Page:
An album that is simply thematic does not embody what a concept album means to me. It sounds like this just makes things more complicated, but it's actually very simple. My latest album, Legends From the Hills, has plenty of sound effects but the tracks do not rely on each other. They are independent. To me, a true concept album is chronological and tracks borderline don't make sense by themselves. Its tracks flow into each other and key changes happen between movements, not necessarily between tracks. The titling choices are evocative, significant, and vital. Notice the track titles of true concept albums seem generic here and there. By themselves we'd have some music library sorting issues, wouldn't we? But because we know the purpose of the larger entity of which that track is a member, the concept album, the simple titles are really expectation generators. I like to think of them as milestones for the concept album's story.
My Favorite Thematic Albums and Artists of 2017
There were, however, other times this past year that I realized concept albums were a thing. I had actually never heard the phrase "concept album" before this last summer.
Last year between gym time and study and all the Spotify shuffling, I discovered a few electronic albums that I now adore. They both share a very heavy driving synthesizer sound that shamelessly take us back to the 80s without hesitation. For all I know, these could be concept albums, but not from what I could tell at quick glance.
First up, we have Megadrive. Sometimes I get a feeling this artist has a crazy, wild one way ticket to taking over the entire world with with the sounds of Terminator, Blade Runner, and whatever you may actually hear referenced in the tracks (if you recognize them).
I've been unable to discover this artist's true identity, and that's probably not an accident. But the name "Megadrive" is a theme in itself. Megadrive is track after track of decimating bass themes and the impending sound of the machines. Many agree it's the electronic form of heavy metal, but not in the same way dubstep is...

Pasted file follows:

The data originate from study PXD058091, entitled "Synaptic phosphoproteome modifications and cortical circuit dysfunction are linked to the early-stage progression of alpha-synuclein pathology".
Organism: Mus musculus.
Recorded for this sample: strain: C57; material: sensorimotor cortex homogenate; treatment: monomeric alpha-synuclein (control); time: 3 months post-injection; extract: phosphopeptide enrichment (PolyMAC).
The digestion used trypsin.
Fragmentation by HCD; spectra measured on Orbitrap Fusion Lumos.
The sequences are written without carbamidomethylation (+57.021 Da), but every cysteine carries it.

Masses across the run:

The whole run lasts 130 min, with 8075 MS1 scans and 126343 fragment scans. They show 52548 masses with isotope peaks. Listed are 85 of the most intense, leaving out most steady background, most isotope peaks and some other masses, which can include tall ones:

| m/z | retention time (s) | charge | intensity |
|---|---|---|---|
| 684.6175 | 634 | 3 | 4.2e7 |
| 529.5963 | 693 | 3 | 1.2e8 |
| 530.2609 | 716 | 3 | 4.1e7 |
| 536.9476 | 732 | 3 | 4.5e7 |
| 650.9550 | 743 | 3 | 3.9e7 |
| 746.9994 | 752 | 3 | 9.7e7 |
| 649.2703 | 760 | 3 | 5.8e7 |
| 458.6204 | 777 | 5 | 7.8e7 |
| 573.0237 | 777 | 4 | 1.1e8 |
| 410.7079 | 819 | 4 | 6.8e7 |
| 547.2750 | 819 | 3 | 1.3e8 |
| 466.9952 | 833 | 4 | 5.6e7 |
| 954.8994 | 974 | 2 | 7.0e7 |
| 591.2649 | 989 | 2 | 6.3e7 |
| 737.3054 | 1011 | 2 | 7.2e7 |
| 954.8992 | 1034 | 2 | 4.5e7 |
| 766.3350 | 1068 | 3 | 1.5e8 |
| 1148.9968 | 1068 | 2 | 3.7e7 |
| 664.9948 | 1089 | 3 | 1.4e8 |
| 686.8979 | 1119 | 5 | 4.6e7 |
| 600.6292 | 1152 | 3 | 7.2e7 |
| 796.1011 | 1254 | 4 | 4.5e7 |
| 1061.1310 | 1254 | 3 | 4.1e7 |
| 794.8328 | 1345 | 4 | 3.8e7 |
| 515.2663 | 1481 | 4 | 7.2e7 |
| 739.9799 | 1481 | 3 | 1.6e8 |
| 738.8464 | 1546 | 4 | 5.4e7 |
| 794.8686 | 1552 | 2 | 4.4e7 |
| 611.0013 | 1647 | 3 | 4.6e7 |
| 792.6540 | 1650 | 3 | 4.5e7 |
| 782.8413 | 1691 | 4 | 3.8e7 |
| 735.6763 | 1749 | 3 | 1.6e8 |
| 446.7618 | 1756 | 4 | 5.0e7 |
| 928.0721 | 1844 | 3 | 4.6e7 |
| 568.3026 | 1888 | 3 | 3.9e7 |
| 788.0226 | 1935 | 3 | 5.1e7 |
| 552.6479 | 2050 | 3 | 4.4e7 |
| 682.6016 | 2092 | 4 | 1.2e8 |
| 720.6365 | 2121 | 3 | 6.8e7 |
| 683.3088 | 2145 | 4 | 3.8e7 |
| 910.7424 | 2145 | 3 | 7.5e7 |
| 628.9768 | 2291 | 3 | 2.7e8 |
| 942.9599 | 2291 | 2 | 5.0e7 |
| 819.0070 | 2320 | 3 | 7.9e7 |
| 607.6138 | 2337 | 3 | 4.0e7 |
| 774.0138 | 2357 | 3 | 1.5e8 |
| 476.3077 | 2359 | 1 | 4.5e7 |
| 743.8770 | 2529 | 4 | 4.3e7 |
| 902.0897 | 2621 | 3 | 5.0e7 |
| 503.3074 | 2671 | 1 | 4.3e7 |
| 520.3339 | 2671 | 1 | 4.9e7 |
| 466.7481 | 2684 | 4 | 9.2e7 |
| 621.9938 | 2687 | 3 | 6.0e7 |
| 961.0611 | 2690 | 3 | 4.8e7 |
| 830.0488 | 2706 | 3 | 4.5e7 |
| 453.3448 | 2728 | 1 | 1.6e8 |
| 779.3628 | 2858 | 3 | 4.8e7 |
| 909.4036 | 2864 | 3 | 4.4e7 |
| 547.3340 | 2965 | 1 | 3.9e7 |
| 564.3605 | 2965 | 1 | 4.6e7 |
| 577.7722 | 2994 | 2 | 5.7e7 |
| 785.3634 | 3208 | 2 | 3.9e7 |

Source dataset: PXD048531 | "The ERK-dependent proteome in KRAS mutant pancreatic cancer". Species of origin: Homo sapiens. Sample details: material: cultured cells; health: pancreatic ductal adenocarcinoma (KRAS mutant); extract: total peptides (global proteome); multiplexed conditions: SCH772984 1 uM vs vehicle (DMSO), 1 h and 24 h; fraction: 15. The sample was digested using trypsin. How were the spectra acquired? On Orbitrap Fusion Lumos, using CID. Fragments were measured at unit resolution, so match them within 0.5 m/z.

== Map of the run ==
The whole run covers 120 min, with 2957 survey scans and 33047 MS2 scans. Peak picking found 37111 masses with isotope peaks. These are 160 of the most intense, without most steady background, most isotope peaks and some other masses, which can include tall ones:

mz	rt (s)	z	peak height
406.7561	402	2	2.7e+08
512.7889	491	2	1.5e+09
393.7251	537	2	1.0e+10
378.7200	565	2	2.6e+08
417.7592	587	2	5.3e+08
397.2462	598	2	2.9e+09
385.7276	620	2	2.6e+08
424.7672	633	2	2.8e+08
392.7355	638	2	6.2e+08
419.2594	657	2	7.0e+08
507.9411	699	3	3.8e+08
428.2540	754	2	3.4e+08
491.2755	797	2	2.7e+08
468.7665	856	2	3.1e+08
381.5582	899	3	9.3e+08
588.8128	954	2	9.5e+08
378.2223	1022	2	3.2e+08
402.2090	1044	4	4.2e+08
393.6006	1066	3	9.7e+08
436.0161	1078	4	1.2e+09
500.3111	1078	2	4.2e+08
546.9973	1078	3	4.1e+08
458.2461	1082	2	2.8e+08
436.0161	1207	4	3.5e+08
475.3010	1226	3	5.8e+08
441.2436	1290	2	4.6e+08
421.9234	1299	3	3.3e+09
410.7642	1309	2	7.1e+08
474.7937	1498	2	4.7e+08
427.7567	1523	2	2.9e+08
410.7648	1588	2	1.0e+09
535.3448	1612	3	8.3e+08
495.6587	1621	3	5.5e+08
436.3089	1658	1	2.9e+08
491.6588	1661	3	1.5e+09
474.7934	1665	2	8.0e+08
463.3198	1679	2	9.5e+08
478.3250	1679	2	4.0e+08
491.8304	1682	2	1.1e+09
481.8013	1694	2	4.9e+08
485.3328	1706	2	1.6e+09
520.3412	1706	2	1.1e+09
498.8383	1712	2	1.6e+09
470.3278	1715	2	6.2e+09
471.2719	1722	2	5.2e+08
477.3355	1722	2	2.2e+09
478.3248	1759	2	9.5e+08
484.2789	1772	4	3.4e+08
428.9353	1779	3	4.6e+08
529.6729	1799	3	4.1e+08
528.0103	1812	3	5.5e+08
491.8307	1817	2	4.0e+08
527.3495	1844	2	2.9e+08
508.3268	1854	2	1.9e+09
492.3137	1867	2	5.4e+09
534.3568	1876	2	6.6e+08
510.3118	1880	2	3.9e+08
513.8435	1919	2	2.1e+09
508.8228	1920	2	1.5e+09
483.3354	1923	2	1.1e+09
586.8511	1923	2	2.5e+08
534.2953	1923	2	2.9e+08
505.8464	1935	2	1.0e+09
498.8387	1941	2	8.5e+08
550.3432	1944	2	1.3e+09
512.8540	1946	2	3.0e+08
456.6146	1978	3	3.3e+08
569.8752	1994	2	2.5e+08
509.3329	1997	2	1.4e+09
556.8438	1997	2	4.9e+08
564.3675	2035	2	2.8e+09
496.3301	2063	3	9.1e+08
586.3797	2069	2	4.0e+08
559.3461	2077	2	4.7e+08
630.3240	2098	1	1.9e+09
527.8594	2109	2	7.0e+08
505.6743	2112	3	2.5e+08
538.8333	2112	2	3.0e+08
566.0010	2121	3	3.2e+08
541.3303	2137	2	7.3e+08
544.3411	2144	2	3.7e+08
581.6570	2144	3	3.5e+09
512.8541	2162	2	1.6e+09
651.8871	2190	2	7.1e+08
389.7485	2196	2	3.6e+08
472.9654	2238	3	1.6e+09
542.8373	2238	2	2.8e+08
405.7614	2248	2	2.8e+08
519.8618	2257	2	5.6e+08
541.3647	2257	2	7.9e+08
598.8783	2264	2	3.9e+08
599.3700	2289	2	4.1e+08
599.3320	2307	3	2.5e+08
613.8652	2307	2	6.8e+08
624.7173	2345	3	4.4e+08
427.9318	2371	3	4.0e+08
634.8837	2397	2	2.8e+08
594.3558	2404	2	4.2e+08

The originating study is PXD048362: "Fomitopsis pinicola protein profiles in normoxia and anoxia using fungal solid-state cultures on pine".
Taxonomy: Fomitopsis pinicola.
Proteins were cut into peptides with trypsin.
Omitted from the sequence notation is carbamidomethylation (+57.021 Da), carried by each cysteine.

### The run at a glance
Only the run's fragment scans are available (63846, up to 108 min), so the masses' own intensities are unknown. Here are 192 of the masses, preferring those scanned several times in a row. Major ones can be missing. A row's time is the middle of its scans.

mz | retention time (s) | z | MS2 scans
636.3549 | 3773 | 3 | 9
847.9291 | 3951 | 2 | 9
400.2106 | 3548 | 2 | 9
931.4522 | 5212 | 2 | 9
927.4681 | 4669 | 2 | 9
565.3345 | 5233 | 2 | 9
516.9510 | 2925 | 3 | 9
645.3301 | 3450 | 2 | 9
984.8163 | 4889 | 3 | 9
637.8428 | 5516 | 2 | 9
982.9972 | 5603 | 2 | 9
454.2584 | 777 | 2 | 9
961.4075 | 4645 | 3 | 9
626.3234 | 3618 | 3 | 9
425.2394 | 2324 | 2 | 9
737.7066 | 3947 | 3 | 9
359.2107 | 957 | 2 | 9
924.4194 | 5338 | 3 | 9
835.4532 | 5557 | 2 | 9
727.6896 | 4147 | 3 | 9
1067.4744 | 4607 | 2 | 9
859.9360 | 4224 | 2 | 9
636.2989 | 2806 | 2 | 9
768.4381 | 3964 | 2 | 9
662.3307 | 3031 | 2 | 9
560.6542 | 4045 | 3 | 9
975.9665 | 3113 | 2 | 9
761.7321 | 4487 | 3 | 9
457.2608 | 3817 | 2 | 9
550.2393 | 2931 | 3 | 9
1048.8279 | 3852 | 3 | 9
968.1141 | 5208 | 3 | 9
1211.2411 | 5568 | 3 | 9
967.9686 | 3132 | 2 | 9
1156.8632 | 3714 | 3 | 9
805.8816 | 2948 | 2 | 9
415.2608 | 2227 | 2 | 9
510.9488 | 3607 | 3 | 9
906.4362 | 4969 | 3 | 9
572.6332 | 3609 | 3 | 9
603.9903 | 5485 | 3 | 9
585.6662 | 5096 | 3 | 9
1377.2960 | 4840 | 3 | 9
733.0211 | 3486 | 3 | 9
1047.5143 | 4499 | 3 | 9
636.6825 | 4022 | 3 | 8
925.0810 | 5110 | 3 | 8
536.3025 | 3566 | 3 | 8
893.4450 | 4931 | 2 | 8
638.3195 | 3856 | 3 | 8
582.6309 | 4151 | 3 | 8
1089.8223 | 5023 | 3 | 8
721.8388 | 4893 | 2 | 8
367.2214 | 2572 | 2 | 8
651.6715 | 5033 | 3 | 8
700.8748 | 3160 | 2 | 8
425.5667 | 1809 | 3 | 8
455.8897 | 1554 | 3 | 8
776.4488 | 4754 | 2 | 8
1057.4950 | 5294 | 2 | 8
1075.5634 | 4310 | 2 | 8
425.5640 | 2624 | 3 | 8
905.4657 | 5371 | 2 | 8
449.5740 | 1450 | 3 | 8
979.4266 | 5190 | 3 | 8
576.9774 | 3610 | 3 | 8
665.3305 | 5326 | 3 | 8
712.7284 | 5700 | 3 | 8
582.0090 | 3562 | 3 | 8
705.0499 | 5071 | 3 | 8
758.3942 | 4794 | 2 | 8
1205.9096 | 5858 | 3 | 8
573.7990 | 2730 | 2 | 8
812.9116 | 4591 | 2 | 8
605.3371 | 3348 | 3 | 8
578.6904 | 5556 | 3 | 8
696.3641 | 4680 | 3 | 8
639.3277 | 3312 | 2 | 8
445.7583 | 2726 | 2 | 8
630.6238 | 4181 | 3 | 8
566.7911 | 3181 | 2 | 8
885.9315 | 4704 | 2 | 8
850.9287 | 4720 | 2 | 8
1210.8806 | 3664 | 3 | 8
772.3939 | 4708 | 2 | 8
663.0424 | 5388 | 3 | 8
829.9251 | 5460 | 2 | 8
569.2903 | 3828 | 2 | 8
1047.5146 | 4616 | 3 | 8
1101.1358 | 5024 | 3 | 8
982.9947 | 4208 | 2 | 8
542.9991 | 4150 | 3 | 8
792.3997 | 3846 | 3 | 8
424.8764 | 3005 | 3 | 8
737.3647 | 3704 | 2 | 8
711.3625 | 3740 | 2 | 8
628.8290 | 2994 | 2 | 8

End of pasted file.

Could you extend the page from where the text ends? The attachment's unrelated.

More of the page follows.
Second up, we have Scandroid. It has a similar sound as it is from the same label, plus a few dance hit sounding tracks with amazingly creative lyrics. There is a lot of fantastic artwork out there related to this artist, and the debut album is thematic but each track delivers a smashing success on its own with 80's sounding traditionally structured songs with great vocals for the electronic genre. It's a real solid work.
So What Is It Then? (My Theory)
When you take the time to develop a whole world for an album, be it a full on plot or just simply a film formula, the music actually comes from something far more vivid than your ordinary release, and it shows. You can hear the difference. Maybe this is all just my tastes blatantly speaking for themselves, but it is after all what makes good production music, even if the music isn't orchestral. I actually believe it makes better music, naturally.
Now hopefully you see why I invest time into more than just music: artwork and creative writing, too. Otherwise I'd spend all day just making music, but then ideas would become random and unoriginal.
2110 Reborn releasing later this year, will be taking the storytelling side of music to the next level, including a new thread in the blog for lore and backstories, for those who are into that kind of thing, as well as possibly more artwork and graphic novels. If you are an artist, we need your skills! Get into contact via Champion Dreamer Music on Facebook, or even Discord.
Thanks for stopping by. See you next time!